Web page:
Carbonation in Soda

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Updated on Aug 20, 2013

Ever crack open a cold soda, only for it to go flat on you a few hours later?Those"bubbles" or "effervescence" in carbonated soda are caused by carbon dioxide gas dissolved in the liquid. The carbon dioxide gas bubbles provide the pleasant sparkle in the soda and other carbonated beverages. In this science fair activity,the effect of temperature on the carbonation in sodawill be investigated.


  • Bottle of club soda or seltzer water
  • 8 oz plastic drinking cups
  • Medicine thermometer
  • Stop watch or clock

  1. Open a new bottle of club soda.
  2. Fill three clear plastic cups about ½ full of the soda.
  3. Fill another empty cup about a third of the way with ice cold water and measure the temperature.
  4. Fill a second cup about a third of the way with water at room temperature and measure its temperature.
  5. In a 3rd cup fill it about a third of the way with hot water from the tap and record its temperature.
  6. Carefully place one of the soda cups in the cold water, place the 2nd cup in the room temperature water and the 3rd soda cup in the hot water. As some below.
  7. Carefully observe the amount of "bubbling" or "fizzing" taking place in each soda cup.
  8. Record the results as follows: For the amount of fizzing or effervescences seen write "None," "slow," "moderate," or "rapid." For the amount of gas released write "none," "moderate" or "high."
  9. Record how long the "fizzing" last at each temperature.

Trial 1

Temperature Amount of effervescence Rate of Gas released Time
  1. Repeat the activity again to see if the results both agree.

Trial 2

Temperature Amount of effervescence Rate of Gas released Time
  1. Using graph paper or a computer equipped with Excel® visually display the data in the table by first averaging the time and temperature results, then plotting a bar or line graph of temperature verse amount of time for gas release.
  2. The temperatures of the water are displayed along the horizontal axis and the time of visible "fizzing" or effervescences is displayed along the vertical axis.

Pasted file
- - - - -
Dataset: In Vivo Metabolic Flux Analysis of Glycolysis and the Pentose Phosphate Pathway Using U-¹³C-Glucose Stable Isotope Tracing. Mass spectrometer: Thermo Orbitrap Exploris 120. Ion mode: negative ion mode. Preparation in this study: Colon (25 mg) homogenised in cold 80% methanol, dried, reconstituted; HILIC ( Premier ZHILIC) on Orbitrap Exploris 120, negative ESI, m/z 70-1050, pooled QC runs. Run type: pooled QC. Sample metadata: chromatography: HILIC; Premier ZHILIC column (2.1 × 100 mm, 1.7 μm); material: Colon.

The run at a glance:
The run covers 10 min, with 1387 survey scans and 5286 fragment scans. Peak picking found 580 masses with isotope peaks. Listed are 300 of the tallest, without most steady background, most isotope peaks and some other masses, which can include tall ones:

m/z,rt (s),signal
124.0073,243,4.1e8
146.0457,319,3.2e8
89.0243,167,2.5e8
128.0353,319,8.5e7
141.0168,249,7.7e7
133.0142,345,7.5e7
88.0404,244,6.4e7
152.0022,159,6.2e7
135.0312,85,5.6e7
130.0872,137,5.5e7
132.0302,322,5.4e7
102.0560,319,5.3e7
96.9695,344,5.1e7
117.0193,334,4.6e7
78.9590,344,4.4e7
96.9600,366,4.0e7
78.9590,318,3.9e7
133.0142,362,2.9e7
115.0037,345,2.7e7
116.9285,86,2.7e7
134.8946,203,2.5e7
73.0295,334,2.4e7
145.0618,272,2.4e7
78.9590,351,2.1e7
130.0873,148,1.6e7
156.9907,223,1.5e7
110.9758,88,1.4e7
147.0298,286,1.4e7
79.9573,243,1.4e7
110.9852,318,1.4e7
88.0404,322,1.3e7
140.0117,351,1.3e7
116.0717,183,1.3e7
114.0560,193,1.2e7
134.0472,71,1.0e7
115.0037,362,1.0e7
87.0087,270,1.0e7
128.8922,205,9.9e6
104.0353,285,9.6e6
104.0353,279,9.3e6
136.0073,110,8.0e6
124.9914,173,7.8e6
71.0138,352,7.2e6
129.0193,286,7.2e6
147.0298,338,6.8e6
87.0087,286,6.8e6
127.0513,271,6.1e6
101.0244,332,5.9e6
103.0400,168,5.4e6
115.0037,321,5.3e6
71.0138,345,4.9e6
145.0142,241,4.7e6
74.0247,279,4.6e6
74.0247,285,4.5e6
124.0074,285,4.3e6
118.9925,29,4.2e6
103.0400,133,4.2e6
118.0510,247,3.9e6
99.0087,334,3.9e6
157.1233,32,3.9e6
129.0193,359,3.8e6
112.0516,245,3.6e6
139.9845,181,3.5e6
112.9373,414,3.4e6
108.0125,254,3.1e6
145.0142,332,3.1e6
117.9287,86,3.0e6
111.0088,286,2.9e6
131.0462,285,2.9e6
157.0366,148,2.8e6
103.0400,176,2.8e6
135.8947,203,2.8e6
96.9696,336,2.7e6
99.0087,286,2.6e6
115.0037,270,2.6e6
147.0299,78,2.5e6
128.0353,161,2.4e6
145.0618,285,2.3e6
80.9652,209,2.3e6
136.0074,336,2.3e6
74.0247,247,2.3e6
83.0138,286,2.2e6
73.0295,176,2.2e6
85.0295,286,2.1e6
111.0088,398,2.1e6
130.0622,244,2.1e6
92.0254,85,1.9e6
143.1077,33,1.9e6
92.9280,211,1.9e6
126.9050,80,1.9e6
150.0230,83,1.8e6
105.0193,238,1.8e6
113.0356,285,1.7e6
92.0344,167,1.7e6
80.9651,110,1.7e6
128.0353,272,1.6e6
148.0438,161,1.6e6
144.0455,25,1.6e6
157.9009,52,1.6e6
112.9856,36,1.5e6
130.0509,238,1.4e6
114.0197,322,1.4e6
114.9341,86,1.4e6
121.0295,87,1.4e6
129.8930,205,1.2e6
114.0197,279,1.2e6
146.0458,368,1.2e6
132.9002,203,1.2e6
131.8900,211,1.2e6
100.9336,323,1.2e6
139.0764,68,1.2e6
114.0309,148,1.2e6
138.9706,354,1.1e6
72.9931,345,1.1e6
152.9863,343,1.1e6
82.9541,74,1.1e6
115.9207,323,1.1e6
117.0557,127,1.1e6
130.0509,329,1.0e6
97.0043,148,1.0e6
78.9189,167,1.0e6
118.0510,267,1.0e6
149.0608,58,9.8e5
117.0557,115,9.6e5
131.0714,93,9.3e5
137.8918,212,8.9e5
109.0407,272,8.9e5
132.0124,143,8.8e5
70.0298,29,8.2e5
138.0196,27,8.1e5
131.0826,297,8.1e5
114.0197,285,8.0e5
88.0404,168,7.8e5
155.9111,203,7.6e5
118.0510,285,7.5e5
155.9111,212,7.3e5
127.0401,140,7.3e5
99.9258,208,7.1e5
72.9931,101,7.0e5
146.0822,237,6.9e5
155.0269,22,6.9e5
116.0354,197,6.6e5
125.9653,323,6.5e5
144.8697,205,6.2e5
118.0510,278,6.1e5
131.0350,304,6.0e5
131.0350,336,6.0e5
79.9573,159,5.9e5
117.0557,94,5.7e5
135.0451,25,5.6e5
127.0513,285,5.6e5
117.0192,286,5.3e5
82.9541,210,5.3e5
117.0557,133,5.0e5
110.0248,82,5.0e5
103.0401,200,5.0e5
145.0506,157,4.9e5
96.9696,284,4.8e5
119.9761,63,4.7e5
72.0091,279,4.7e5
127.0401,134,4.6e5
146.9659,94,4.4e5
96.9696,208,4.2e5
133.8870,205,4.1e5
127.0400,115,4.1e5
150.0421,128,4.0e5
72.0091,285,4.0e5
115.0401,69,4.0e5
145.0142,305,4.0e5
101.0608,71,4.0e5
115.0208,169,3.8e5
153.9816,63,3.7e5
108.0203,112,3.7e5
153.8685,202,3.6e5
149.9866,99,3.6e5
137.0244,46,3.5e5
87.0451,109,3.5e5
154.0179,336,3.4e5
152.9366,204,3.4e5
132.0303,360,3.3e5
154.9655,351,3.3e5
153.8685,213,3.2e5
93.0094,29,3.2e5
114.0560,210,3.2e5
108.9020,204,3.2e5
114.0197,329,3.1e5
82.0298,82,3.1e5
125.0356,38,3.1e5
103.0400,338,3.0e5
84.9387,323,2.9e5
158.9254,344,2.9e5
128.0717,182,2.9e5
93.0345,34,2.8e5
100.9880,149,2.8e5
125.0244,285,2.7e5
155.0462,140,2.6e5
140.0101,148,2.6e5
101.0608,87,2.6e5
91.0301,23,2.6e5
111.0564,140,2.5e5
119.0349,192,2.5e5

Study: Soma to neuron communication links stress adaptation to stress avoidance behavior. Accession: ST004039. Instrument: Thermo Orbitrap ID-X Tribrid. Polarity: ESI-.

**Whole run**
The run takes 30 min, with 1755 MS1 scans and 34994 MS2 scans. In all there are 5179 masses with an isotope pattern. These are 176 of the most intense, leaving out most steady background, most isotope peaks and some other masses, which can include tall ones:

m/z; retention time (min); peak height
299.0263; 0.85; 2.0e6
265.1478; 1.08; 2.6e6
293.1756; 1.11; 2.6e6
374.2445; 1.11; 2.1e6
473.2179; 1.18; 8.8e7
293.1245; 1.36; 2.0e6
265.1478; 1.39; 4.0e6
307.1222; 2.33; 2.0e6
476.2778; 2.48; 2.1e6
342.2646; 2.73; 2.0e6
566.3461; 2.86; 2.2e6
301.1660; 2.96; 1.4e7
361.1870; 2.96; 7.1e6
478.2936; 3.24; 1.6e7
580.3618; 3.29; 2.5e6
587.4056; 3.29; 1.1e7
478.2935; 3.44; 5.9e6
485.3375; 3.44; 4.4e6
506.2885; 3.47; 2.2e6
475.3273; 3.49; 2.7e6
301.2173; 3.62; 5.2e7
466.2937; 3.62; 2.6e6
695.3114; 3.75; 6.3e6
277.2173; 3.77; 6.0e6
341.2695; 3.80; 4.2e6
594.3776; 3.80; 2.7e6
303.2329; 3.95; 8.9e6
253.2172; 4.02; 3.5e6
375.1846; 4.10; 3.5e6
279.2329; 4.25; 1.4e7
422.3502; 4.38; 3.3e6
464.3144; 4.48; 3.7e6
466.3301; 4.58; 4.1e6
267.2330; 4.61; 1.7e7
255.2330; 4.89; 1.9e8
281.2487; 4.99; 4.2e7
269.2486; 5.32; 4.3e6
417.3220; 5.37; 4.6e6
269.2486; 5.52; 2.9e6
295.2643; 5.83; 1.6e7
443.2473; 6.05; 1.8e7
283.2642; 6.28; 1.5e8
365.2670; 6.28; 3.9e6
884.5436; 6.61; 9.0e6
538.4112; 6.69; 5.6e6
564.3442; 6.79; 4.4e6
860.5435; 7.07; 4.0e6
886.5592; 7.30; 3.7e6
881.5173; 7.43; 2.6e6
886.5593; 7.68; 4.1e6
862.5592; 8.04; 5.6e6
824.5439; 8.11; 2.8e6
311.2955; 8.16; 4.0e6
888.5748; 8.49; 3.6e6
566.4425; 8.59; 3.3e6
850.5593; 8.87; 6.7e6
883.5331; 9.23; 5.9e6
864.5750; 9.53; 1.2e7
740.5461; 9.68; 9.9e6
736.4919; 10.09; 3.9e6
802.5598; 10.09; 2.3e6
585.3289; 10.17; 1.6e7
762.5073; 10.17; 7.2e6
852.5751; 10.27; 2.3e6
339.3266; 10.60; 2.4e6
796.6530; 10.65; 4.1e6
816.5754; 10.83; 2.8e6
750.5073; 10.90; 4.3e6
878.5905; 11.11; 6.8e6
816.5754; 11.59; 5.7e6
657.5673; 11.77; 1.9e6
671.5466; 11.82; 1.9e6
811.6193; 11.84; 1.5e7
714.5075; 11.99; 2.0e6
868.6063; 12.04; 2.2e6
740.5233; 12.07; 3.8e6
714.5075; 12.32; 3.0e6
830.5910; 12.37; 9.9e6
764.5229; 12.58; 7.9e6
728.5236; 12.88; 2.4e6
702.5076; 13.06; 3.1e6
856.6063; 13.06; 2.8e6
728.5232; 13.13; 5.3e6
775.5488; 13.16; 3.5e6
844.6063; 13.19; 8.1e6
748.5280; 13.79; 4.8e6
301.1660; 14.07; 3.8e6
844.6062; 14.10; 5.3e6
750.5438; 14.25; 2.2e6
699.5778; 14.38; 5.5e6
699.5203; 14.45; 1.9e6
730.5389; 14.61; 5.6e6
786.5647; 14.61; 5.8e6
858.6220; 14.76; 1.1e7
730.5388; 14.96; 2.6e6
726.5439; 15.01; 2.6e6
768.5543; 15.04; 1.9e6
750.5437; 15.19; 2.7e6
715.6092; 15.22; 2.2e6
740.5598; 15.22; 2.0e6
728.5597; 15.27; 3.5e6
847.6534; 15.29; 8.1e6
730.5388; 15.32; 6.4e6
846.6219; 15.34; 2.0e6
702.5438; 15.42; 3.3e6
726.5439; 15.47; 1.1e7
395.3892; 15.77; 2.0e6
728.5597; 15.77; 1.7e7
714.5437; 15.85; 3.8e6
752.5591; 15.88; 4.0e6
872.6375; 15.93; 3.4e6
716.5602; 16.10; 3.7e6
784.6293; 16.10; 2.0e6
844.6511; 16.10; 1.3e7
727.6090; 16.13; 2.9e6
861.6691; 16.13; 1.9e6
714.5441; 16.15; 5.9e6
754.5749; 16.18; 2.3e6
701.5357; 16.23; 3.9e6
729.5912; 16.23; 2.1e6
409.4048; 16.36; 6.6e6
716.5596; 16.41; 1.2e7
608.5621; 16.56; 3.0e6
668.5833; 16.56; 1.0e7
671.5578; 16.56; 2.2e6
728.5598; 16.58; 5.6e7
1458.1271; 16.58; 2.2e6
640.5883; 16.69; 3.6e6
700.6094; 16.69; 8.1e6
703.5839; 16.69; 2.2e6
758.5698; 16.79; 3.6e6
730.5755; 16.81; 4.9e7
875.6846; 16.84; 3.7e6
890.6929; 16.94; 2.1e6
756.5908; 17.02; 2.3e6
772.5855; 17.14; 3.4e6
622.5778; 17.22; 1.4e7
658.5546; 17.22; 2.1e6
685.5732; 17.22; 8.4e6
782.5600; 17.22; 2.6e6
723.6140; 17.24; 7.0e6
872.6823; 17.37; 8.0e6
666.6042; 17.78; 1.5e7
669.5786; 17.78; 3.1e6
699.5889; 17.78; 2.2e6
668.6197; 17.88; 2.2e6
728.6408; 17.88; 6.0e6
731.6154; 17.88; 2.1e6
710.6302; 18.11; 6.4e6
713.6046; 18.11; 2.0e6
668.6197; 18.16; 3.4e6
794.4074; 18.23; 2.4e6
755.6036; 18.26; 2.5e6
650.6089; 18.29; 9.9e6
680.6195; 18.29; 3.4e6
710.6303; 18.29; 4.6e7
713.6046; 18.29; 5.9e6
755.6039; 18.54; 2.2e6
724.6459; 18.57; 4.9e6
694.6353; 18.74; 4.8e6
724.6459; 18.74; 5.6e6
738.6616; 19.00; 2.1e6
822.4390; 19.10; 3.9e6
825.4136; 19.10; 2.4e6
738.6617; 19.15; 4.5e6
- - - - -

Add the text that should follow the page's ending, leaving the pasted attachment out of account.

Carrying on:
The carbonation in soda occurs whengases, such as carbon dioxide, are dissolved into a liquid such as water or corn syrup. When a gas contacts a liquid it naturally dissolves into the liquid until it becomes saturated. The gas will continue to dissolve into the liquid until the pressure in the liquid is equal to the pressure that pushes down on the liquid. In order to dissolve more gas into the liquid, the gas must be placed under additional pressure.

When gas bubbles rise to the surface of a liquid and "pop," the gas goes into the air above the liquid. So, watching bubbles rise to the surface and pop will be used to give a sense of how much gas is being released from the solution. In this project a comparison will be made of the amount of CO2 gas that leaves club soda at cold, room, and warm temperatures by observing the number of bubbles that rise from each. Based on the results of this investigation a data table will be prepared and the results potted on a graph. A practical benefit gained from conducting this project is that the young investigator will be to answer the question of why carbonated beverages "go flat"when they are not stored in the refrigerator.

Mike Calhoun is a consultant for the National Science Teachers Association, a veteran science teacher, and hosts an online science website. Over the years Mike has studied trends in science, education, and finance, conducting research, developing programs, and writing articles on these topics.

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